Israel as a multicultural democracy: Challenges and obstacles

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The purpose of this paper is to examine possible implications should Israel incorporate multicultural principles in its ‘basic structure’. The paper divides into two main sections. In the first section I will embark on a short theoretical discussion concerning the relationship between claims of recognition and claims of distribution. In the second section I will assess the implications of this discussion for Israeli society, focusing on the main schisms characterizing Israeli society (Israeli Palestinian and Israeli Jews, Mizrahi and Ashkenazi Jews, religious and non-religious Jews, veterans and immigrants, and gender relations). One of the main arguments of the paper is that the separation of claims of recognition from claims of distribution presents insurmountable difficulties. These claims are very often inextricable. The fusion of these claims, however, underscores the utmost importance of the multicultural project. It shows that claims of distribution cannot be accommodated by a social system purporting to secure equality for all members of society irrespective of race, gender and cultural differences. This conclusion is valid either for societies whose basic political principles claim cultural neutrality or for societies whose principles forfeit such neutrality but promise universal inclusion of all members of society.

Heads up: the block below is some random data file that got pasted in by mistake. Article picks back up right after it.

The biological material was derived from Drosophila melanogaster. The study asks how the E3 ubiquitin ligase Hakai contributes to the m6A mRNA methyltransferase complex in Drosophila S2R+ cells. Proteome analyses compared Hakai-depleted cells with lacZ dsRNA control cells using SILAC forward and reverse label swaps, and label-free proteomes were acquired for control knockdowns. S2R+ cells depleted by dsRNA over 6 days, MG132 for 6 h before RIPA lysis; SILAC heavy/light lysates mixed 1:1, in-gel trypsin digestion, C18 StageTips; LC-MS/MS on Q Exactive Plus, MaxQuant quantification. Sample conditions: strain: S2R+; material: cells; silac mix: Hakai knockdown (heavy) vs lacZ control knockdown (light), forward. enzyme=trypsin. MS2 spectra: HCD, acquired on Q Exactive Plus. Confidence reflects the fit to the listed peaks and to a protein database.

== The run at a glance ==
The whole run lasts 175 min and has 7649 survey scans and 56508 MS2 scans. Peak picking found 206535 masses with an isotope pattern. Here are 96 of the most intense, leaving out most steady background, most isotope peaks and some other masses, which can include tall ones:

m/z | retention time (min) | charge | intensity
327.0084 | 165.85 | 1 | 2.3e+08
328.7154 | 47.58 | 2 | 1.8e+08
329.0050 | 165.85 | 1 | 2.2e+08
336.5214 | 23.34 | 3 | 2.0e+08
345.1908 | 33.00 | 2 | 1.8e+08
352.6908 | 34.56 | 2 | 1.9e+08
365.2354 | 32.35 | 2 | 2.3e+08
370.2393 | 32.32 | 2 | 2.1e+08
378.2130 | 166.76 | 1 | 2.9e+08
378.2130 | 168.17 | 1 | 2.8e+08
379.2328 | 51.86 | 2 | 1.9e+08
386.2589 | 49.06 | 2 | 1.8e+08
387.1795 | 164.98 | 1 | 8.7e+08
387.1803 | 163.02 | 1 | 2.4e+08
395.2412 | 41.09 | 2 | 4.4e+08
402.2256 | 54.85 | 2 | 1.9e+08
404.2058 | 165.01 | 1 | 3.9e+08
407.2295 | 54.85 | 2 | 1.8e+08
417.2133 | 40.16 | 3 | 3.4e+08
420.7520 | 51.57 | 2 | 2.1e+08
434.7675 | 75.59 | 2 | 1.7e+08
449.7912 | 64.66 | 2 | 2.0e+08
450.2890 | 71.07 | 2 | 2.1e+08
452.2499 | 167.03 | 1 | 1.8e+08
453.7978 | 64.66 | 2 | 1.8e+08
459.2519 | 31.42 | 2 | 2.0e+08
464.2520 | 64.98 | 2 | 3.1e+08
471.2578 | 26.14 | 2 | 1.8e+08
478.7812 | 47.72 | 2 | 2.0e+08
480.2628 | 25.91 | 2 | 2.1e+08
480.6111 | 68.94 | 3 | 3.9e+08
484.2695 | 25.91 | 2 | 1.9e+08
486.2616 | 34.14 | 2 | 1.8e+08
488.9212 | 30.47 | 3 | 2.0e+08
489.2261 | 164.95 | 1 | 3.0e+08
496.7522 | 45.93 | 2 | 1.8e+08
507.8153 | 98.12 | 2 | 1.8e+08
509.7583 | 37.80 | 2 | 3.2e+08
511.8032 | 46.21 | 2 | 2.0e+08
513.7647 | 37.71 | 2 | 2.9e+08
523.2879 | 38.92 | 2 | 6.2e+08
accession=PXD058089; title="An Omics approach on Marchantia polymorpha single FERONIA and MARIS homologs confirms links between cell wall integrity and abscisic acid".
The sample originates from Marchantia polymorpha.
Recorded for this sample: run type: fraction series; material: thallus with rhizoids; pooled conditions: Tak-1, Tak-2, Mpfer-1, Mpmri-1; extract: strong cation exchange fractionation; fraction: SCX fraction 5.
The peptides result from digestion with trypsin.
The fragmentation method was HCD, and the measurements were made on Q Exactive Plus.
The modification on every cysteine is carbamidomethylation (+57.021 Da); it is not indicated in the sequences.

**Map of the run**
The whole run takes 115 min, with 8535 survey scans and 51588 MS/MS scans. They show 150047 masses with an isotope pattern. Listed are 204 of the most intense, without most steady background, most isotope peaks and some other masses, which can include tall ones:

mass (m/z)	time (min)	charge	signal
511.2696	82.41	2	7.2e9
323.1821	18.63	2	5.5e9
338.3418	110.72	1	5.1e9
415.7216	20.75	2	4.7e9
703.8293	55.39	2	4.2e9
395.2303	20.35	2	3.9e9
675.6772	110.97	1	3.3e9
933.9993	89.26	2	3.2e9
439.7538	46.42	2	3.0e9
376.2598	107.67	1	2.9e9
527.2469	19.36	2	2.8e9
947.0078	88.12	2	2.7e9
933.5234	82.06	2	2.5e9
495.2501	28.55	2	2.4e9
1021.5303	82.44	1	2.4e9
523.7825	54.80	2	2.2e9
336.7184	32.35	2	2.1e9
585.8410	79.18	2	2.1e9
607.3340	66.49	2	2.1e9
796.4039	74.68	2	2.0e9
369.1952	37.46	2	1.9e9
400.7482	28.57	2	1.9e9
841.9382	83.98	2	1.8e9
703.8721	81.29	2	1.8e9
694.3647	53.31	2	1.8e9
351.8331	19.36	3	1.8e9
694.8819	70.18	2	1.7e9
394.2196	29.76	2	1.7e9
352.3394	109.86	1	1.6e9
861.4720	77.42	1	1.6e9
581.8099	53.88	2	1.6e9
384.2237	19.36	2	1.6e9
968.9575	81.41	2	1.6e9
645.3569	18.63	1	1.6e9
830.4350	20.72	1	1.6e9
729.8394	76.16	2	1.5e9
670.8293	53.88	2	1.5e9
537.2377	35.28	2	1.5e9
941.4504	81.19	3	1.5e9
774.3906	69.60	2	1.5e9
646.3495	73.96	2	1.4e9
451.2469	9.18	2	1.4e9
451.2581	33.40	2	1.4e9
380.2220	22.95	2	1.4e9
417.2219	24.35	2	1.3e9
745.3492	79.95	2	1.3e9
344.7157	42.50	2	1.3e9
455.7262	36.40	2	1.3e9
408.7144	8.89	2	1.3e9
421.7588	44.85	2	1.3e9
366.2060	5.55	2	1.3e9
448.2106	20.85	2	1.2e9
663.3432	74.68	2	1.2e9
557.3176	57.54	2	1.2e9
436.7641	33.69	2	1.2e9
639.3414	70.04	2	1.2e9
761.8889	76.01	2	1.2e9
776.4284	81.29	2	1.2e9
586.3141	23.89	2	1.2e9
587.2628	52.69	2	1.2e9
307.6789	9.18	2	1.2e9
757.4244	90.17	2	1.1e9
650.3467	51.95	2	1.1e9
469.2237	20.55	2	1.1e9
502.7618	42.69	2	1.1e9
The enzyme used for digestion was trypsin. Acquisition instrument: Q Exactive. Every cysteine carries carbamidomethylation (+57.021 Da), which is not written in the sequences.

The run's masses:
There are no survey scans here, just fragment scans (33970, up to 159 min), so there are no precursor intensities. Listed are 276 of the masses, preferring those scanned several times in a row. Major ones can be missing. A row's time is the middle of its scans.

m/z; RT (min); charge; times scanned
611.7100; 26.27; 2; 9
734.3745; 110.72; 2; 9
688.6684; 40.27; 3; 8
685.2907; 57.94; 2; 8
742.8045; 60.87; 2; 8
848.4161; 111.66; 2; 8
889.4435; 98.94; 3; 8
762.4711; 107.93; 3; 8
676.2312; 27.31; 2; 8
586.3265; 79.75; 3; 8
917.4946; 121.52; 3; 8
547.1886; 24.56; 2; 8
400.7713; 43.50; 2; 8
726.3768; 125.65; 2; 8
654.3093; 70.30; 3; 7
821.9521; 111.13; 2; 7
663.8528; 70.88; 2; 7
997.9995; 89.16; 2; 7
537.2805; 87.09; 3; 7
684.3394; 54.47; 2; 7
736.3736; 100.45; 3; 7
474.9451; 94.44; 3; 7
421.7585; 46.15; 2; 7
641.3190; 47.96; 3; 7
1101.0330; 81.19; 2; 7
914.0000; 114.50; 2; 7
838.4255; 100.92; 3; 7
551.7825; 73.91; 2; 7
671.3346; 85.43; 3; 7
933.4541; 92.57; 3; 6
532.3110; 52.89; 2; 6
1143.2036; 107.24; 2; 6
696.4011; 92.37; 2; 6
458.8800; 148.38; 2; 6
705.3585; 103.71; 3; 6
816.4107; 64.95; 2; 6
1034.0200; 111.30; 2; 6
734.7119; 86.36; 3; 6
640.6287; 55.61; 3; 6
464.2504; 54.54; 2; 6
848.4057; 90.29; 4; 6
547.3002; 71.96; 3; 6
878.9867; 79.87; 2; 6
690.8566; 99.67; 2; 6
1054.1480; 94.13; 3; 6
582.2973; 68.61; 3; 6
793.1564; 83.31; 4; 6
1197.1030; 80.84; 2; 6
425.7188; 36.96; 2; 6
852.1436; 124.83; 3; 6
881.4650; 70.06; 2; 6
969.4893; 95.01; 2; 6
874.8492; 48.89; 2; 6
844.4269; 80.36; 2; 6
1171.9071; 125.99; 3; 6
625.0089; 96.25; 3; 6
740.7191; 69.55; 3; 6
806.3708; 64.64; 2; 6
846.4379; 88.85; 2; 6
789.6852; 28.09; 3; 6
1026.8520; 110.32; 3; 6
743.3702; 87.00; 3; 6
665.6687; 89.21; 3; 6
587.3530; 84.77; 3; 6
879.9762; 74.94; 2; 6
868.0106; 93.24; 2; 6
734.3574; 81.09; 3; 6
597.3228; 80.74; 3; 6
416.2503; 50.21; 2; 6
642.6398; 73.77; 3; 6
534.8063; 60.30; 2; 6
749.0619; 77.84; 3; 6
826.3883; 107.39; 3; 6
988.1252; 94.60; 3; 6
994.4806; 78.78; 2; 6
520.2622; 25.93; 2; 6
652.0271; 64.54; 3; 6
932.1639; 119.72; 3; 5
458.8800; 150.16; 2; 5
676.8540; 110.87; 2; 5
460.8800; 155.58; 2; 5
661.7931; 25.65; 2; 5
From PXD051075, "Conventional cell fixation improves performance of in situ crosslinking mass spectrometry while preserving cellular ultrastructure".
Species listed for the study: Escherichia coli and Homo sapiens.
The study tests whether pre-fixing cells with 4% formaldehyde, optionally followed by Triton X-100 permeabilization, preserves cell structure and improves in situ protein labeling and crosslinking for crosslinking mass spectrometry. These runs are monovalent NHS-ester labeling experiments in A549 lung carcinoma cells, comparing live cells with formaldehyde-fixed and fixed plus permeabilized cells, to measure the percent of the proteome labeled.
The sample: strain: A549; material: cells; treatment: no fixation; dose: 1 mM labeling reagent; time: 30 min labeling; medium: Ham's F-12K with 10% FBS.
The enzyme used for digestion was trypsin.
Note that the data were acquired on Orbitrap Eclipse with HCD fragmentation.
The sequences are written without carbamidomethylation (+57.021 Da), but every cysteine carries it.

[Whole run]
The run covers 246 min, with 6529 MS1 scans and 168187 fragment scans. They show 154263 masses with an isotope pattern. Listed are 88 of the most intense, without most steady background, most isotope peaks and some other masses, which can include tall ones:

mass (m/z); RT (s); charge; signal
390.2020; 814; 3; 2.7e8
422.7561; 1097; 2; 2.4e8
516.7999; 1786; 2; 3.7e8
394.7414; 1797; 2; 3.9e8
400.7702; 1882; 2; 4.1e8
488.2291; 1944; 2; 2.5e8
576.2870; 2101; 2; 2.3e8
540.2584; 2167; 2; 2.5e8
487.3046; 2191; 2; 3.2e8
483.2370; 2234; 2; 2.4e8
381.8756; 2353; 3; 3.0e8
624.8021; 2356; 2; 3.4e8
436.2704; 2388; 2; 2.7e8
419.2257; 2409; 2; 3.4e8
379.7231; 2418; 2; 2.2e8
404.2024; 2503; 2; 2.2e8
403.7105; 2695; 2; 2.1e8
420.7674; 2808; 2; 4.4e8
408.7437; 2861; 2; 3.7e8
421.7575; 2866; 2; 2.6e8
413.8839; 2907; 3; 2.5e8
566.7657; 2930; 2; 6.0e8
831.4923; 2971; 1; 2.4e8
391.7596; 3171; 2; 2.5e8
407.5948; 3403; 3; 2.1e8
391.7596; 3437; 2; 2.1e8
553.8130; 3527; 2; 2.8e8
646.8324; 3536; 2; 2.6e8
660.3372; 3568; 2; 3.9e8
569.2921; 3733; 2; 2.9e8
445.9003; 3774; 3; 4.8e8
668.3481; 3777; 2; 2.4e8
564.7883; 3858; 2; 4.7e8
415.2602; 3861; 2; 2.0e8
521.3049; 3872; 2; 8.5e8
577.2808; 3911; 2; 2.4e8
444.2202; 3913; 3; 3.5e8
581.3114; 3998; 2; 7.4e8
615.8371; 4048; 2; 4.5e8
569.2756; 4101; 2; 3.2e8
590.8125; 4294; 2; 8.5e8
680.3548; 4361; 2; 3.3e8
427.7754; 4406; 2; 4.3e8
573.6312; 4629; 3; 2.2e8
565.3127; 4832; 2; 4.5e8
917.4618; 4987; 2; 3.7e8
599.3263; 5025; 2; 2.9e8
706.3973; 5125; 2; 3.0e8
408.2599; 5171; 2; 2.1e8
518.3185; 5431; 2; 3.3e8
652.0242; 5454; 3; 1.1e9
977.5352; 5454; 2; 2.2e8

Original languageEnglish
Pages (from-to)95-116
Number of pages22
JournalInternational Journal of Phytoremediation
Issue number1
StatePublished - 1 Jan 2005

ASJC Scopus subject areas

  • Environmental Chemistry
  • Pollution
  • Plant Science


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